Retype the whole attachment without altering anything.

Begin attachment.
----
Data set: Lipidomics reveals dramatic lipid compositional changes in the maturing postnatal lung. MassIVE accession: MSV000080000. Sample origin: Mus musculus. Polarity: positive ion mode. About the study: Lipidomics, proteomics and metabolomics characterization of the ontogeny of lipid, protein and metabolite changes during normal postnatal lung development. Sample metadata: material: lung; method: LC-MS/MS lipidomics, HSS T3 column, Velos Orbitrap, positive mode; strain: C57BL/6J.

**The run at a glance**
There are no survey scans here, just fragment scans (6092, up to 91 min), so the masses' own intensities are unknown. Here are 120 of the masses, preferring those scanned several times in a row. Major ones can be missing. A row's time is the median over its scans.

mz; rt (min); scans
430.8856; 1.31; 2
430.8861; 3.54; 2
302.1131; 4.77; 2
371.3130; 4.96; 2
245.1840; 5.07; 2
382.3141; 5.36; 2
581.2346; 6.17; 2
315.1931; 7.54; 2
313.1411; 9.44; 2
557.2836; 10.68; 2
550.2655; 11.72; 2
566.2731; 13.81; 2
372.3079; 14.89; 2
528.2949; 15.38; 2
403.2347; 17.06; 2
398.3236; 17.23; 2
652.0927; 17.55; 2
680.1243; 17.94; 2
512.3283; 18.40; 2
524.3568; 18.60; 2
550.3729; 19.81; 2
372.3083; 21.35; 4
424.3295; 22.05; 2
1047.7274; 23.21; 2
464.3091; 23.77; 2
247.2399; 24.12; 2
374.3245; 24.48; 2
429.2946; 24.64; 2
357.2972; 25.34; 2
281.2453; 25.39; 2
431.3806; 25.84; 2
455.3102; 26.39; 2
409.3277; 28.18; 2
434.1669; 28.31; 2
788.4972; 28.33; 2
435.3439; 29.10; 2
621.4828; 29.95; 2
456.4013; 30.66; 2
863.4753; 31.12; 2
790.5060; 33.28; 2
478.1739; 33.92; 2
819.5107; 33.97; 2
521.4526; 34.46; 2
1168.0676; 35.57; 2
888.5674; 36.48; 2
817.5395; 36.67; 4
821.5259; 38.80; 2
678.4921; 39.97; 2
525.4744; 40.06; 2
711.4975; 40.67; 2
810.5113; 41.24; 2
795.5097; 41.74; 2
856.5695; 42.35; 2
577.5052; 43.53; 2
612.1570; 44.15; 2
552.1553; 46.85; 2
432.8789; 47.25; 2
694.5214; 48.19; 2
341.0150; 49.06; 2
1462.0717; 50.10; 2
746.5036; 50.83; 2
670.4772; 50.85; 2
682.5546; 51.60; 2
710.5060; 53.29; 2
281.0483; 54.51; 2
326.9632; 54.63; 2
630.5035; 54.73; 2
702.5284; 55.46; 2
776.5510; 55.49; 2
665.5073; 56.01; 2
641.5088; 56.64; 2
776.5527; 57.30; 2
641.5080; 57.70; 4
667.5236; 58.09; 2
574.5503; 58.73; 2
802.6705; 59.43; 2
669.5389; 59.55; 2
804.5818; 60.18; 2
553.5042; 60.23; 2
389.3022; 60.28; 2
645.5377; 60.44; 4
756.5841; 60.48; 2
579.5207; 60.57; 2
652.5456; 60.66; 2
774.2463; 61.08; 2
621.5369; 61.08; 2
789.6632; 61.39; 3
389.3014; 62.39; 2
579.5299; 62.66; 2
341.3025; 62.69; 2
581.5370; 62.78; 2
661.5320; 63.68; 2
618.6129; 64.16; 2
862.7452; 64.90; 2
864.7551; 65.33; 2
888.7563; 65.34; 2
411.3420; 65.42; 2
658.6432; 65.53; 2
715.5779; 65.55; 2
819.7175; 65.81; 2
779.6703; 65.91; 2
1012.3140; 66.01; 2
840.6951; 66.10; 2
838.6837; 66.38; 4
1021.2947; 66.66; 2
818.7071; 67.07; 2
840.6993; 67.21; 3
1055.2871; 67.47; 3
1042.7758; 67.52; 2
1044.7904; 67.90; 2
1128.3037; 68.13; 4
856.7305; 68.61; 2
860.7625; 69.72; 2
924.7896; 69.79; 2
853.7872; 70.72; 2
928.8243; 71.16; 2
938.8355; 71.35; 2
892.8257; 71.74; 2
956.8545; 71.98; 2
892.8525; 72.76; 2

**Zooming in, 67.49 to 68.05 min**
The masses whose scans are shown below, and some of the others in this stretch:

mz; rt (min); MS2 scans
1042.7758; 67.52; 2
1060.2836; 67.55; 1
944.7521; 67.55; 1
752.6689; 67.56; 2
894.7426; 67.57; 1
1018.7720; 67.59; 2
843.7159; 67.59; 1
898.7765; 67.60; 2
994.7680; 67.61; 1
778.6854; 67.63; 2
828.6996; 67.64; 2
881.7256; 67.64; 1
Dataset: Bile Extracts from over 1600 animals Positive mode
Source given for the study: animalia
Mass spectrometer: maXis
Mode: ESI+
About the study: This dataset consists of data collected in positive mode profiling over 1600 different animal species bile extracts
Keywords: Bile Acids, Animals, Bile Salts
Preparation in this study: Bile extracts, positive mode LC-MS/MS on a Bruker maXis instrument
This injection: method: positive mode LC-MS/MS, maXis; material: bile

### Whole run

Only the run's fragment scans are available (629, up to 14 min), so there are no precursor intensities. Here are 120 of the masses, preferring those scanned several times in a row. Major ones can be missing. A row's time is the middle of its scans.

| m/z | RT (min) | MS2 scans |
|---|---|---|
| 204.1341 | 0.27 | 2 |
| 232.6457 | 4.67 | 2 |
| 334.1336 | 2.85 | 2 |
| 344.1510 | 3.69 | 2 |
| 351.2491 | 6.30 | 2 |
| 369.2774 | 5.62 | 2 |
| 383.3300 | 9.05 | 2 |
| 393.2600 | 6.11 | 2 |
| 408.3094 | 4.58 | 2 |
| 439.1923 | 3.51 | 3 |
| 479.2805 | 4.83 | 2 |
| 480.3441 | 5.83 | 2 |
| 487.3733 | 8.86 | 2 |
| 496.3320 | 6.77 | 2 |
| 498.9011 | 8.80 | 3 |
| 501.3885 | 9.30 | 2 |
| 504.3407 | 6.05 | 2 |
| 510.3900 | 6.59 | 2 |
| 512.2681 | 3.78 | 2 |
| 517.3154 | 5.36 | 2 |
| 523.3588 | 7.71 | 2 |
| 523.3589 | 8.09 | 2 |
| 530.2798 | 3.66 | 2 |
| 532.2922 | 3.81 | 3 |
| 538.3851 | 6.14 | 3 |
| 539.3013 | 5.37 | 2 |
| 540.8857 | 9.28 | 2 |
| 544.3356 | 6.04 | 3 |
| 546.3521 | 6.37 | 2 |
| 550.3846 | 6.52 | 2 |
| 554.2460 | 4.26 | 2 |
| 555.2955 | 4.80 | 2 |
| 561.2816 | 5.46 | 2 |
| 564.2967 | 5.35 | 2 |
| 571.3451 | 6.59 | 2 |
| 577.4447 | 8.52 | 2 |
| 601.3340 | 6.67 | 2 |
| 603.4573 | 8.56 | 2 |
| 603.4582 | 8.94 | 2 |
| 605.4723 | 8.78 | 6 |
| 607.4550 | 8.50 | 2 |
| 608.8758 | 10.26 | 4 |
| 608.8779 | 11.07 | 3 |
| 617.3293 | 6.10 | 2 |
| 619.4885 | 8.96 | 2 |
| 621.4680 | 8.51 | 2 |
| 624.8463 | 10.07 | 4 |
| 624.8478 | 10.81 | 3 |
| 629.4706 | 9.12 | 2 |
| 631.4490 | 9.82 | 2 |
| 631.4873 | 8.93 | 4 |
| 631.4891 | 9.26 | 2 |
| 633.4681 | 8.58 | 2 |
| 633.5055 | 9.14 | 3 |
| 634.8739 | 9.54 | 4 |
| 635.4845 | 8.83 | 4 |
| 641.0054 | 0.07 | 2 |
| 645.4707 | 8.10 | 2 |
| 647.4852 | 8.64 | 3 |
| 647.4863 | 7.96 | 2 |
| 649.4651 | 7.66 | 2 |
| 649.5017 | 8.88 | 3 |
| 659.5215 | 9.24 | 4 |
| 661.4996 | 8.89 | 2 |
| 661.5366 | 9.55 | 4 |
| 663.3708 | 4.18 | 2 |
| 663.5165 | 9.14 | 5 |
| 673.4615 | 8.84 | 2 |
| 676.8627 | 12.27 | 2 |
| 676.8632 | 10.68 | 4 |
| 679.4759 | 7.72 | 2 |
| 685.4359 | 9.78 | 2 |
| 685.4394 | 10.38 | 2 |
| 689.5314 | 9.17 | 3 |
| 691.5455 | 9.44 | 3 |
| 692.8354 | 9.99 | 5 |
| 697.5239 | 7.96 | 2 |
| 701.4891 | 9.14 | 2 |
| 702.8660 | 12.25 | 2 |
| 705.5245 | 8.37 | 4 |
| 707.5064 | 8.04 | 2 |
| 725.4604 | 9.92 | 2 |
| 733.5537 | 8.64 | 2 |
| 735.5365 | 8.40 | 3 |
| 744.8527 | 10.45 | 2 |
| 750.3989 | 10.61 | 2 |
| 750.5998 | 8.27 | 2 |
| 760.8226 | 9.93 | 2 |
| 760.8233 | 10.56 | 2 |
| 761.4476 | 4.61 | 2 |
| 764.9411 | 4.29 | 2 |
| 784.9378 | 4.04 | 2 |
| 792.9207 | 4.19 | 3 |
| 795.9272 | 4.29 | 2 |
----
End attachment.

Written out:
Data set: Lipidomics reveals dramatic lipid compositional changes in the maturing postnatal lung. MassIVE accession: MSV000080000. Sample origin: Mus musculus. Polarity: positive ion mode. About the study: Lipidomics, proteomics and metabolomics characterization of the ontogeny of lipid, protein and metabolite changes during normal postnatal lung development. Sample metadata: material: lung; method: LC-MS/MS lipidomics, HSS T3 column, Velos Orbitrap, positive mode; strain: C57BL/6J.

**The run at a glance**
There are no survey scans here, just fragment scans (6092, up to 91 min), so the masses' own intensities are unknown. Here are 120 of the masses, preferring those scanned several times in a row. Major ones can be missing. A row's time is the median over its scans.

mz; rt (min); scans
430.8856; 1.31; 2
430.8861; 3.54; 2
302.1131; 4.77; 2
371.3130; 4.96; 2
245.1840; 5.07; 2
382.3141; 5.36; 2
581.2346; 6.17; 2
315.1931; 7.54; 2
313.1411; 9.44; 2
557.2836; 10.68; 2
550.2655; 11.72; 2
566.2731; 13.81; 2
372.3079; 14.89; 2
528.2949; 15.38; 2
403.2347; 17.06; 2
398.3236; 17.23; 2
652.0927; 17.55; 2
680.1243; 17.94; 2
512.3283; 18.40; 2
524.3568; 18.60; 2
550.3729; 19.81; 2
372.3083; 21.35; 4
424.3295; 22.05; 2
1047.7274; 23.21; 2
464.3091; 23.77; 2
247.2399; 24.12; 2
374.3245; 24.48; 2
429.2946; 24.64; 2
357.2972; 25.34; 2
281.2453; 25.39; 2
431.3806; 25.84; 2
455.3102; 26.39; 2
409.3277; 28.18; 2
434.1669; 28.31; 2
788.4972; 28.33; 2
435.3439; 29.10; 2
621.4828; 29.95; 2
456.4013; 30.66; 2
863.4753; 31.12; 2
790.5060; 33.28; 2
478.1739; 33.92; 2
819.5107; 33.97; 2
521.4526; 34.46; 2
1168.0676; 35.57; 2
888.5674; 36.48; 2
817.5395; 36.67; 4
821.5259; 38.80; 2
678.4921; 39.97; 2
525.4744; 40.06; 2
711.4975; 40.67; 2
810.5113; 41.24; 2
795.5097; 41.74; 2
856.5695; 42.35; 2
577.5052; 43.53; 2
612.1570; 44.15; 2
552.1553; 46.85; 2
432.8789; 47.25; 2
694.5214; 48.19; 2
341.0150; 49.06; 2
1462.0717; 50.10; 2
746.5036; 50.83; 2
670.4772; 50.85; 2
682.5546; 51.60; 2
710.5060; 53.29; 2
281.0483; 54.51; 2
326.9632; 54.63; 2
630.5035; 54.73; 2
702.5284; 55.46; 2
776.5510; 55.49; 2
665.5073; 56.01; 2
641.5088; 56.64; 2
776.5527; 57.30; 2
641.5080; 57.70; 4
667.5236; 58.09; 2
574.5503; 58.73; 2
802.6705; 59.43; 2
669.5389; 59.55; 2
804.5818; 60.18; 2
553.5042; 60.23; 2
389.3022; 60.28; 2
645.5377; 60.44; 4
756.5841; 60.48; 2
579.5207; 60.57; 2
652.5456; 60.66; 2
774.2463; 61.08; 2
621.5369; 61.08; 2
789.6632; 61.39; 3
389.3014; 62.39; 2
579.5299; 62.66; 2
341.3025; 62.69; 2
581.5370; 62.78; 2
661.5320; 63.68; 2
618.6129; 64.16; 2
862.7452; 64.90; 2
864.7551; 65.33; 2
888.7563; 65.34; 2
411.3420; 65.42; 2
658.6432; 65.53; 2
715.5779; 65.55; 2
819.7175; 65.81; 2
779.6703; 65.91; 2
1012.3140; 66.01; 2
840.6951; 66.10; 2
838.6837; 66.38; 4
1021.2947; 66.66; 2
818.7071; 67.07; 2
840.6993; 67.21; 3
1055.2871; 67.47; 3
1042.7758; 67.52; 2
1044.7904; 67.90; 2
1128.3037; 68.13; 4
856.7305; 68.61; 2
860.7625; 69.72; 2
924.7896; 69.79; 2
853.7872; 70.72; 2
928.8243; 71.16; 2
938.8355; 71.35; 2
892.8257; 71.74; 2
956.8545; 71.98; 2
892.8525; 72.76; 2

**Zooming in, 67.49 to 68.05 min**
The masses whose scans are shown below, and some of the others in this stretch:

mz; rt (min); MS2 scans
1042.7758; 67.52; 2
1060.2836; 67.55; 1
944.7521; 67.55; 1
752.6689; 67.56; 2
894.7426; 67.57; 1
1018.7720; 67.59; 2
843.7159; 67.59; 1
898.7765; 67.60; 2
994.7680; 67.61; 1
778.6854; 67.63; 2
828.6996; 67.64; 2
881.7256; 67.64; 1
Dataset: Bile Extracts from over 1600 animals Positive mode
Source given for the study: animalia
Mass spectrometer: maXis
Mode: ESI+
About the study: This dataset consists of data collected in positive mode profiling over 1600 different animal species bile extracts
Keywords: Bile Acids, Animals, Bile Salts
Preparation in this study: Bile extracts, positive mode LC-MS/MS on a Bruker maXis instrument
This injection: method: positive mode LC-MS/MS, maXis; material: bile

### Whole run

Only the run's fragment scans are available (629, up to 14 min), so there are no precursor intensities. Here are 120 of the masses, preferring those scanned several times in a row. Major ones can be missing. A row's time is the middle of its scans.

| m/z | RT (min) | MS2 scans |
|---|---|---|
| 204.1341 | 0.27 | 2 |
| 232.6457 | 4.67 | 2 |
| 334.1336 | 2.85 | 2 |
| 344.1510 | 3.69 | 2 |
| 351.2491 | 6.30 | 2 |
| 369.2774 | 5.62 | 2 |
| 383.3300 | 9.05 | 2 |
| 393.2600 | 6.11 | 2 |
| 408.3094 | 4.58 | 2 |
| 439.1923 | 3.51 | 3 |
| 479.2805 | 4.83 | 2 |
| 480.3441 | 5.83 | 2 |
| 487.3733 | 8.86 | 2 |
| 496.3320 | 6.77 | 2 |
| 498.9011 | 8.80 | 3 |
| 501.3885 | 9.30 | 2 |
| 504.3407 | 6.05 | 2 |
| 510.3900 | 6.59 | 2 |
| 512.2681 | 3.78 | 2 |
| 517.3154 | 5.36 | 2 |
| 523.3588 | 7.71 | 2 |
| 523.3589 | 8.09 | 2 |
| 530.2798 | 3.66 | 2 |
| 532.2922 | 3.81 | 3 |
| 538.3851 | 6.14 | 3 |
| 539.3013 | 5.37 | 2 |
| 540.8857 | 9.28 | 2 |
| 544.3356 | 6.04 | 3 |
| 546.3521 | 6.37 | 2 |
| 550.3846 | 6.52 | 2 |
| 554.2460 | 4.26 | 2 |
| 555.2955 | 4.80 | 2 |
| 561.2816 | 5.46 | 2 |
| 564.2967 | 5.35 | 2 |
| 571.3451 | 6.59 | 2 |
| 577.4447 | 8.52 | 2 |
| 601.3340 | 6.67 | 2 |
| 603.4573 | 8.56 | 2 |
| 603.4582 | 8.94 | 2 |
| 605.4723 | 8.78 | 6 |
| 607.4550 | 8.50 | 2 |
| 608.8758 | 10.26 | 4 |
| 608.8779 | 11.07 | 3 |
| 617.3293 | 6.10 | 2 |
| 619.4885 | 8.96 | 2 |
| 621.4680 | 8.51 | 2 |
| 624.8463 | 10.07 | 4 |
| 624.8478 | 10.81 | 3 |
| 629.4706 | 9.12 | 2 |
| 631.4490 | 9.82 | 2 |
| 631.4873 | 8.93 | 4 |
| 631.4891 | 9.26 | 2 |
| 633.4681 | 8.58 | 2 |
| 633.5055 | 9.14 | 3 |
| 634.8739 | 9.54 | 4 |
| 635.4845 | 8.83 | 4 |
| 641.0054 | 0.07 | 2 |
| 645.4707 | 8.10 | 2 |
| 647.4852 | 8.64 | 3 |
| 647.4863 | 7.96 | 2 |
| 649.4651 | 7.66 | 2 |
| 649.5017 | 8.88 | 3 |
| 659.5215 | 9.24 | 4 |
| 661.4996 | 8.89 | 2 |
| 661.5366 | 9.55 | 4 |
| 663.3708 | 4.18 | 2 |
| 663.5165 | 9.14 | 5 |
| 673.4615 | 8.84 | 2 |
| 676.8627 | 12.27 | 2 |
| 676.8632 | 10.68 | 4 |
| 679.4759 | 7.72 | 2 |
| 685.4359 | 9.78 | 2 |
| 685.4394 | 10.38 | 2 |
| 689.5314 | 9.17 | 3 |
| 691.5455 | 9.44 | 3 |
| 692.8354 | 9.99 | 5 |
| 697.5239 | 7.96 | 2 |
| 701.4891 | 9.14 | 2 |
| 702.8660 | 12.25 | 2 |
| 705.5245 | 8.37 | 4 |
| 707.5064 | 8.04 | 2 |
| 725.4604 | 9.92 | 2 |
| 733.5537 | 8.64 | 2 |
| 735.5365 | 8.40 | 3 |
| 744.8527 | 10.45 | 2 |
| 750.3989 | 10.61 | 2 |
| 750.5998 | 8.27 | 2 |
| 760.8226 | 9.93 | 2 |
| 760.8233 | 10.56 | 2 |
| 761.4476 | 4.61 | 2 |
| 764.9411 | 4.29 | 2 |
| 784.9378 | 4.04 | 2 |
| 792.9207 | 4.19 | 3 |
| 795.9272 | 4.29 | 2 |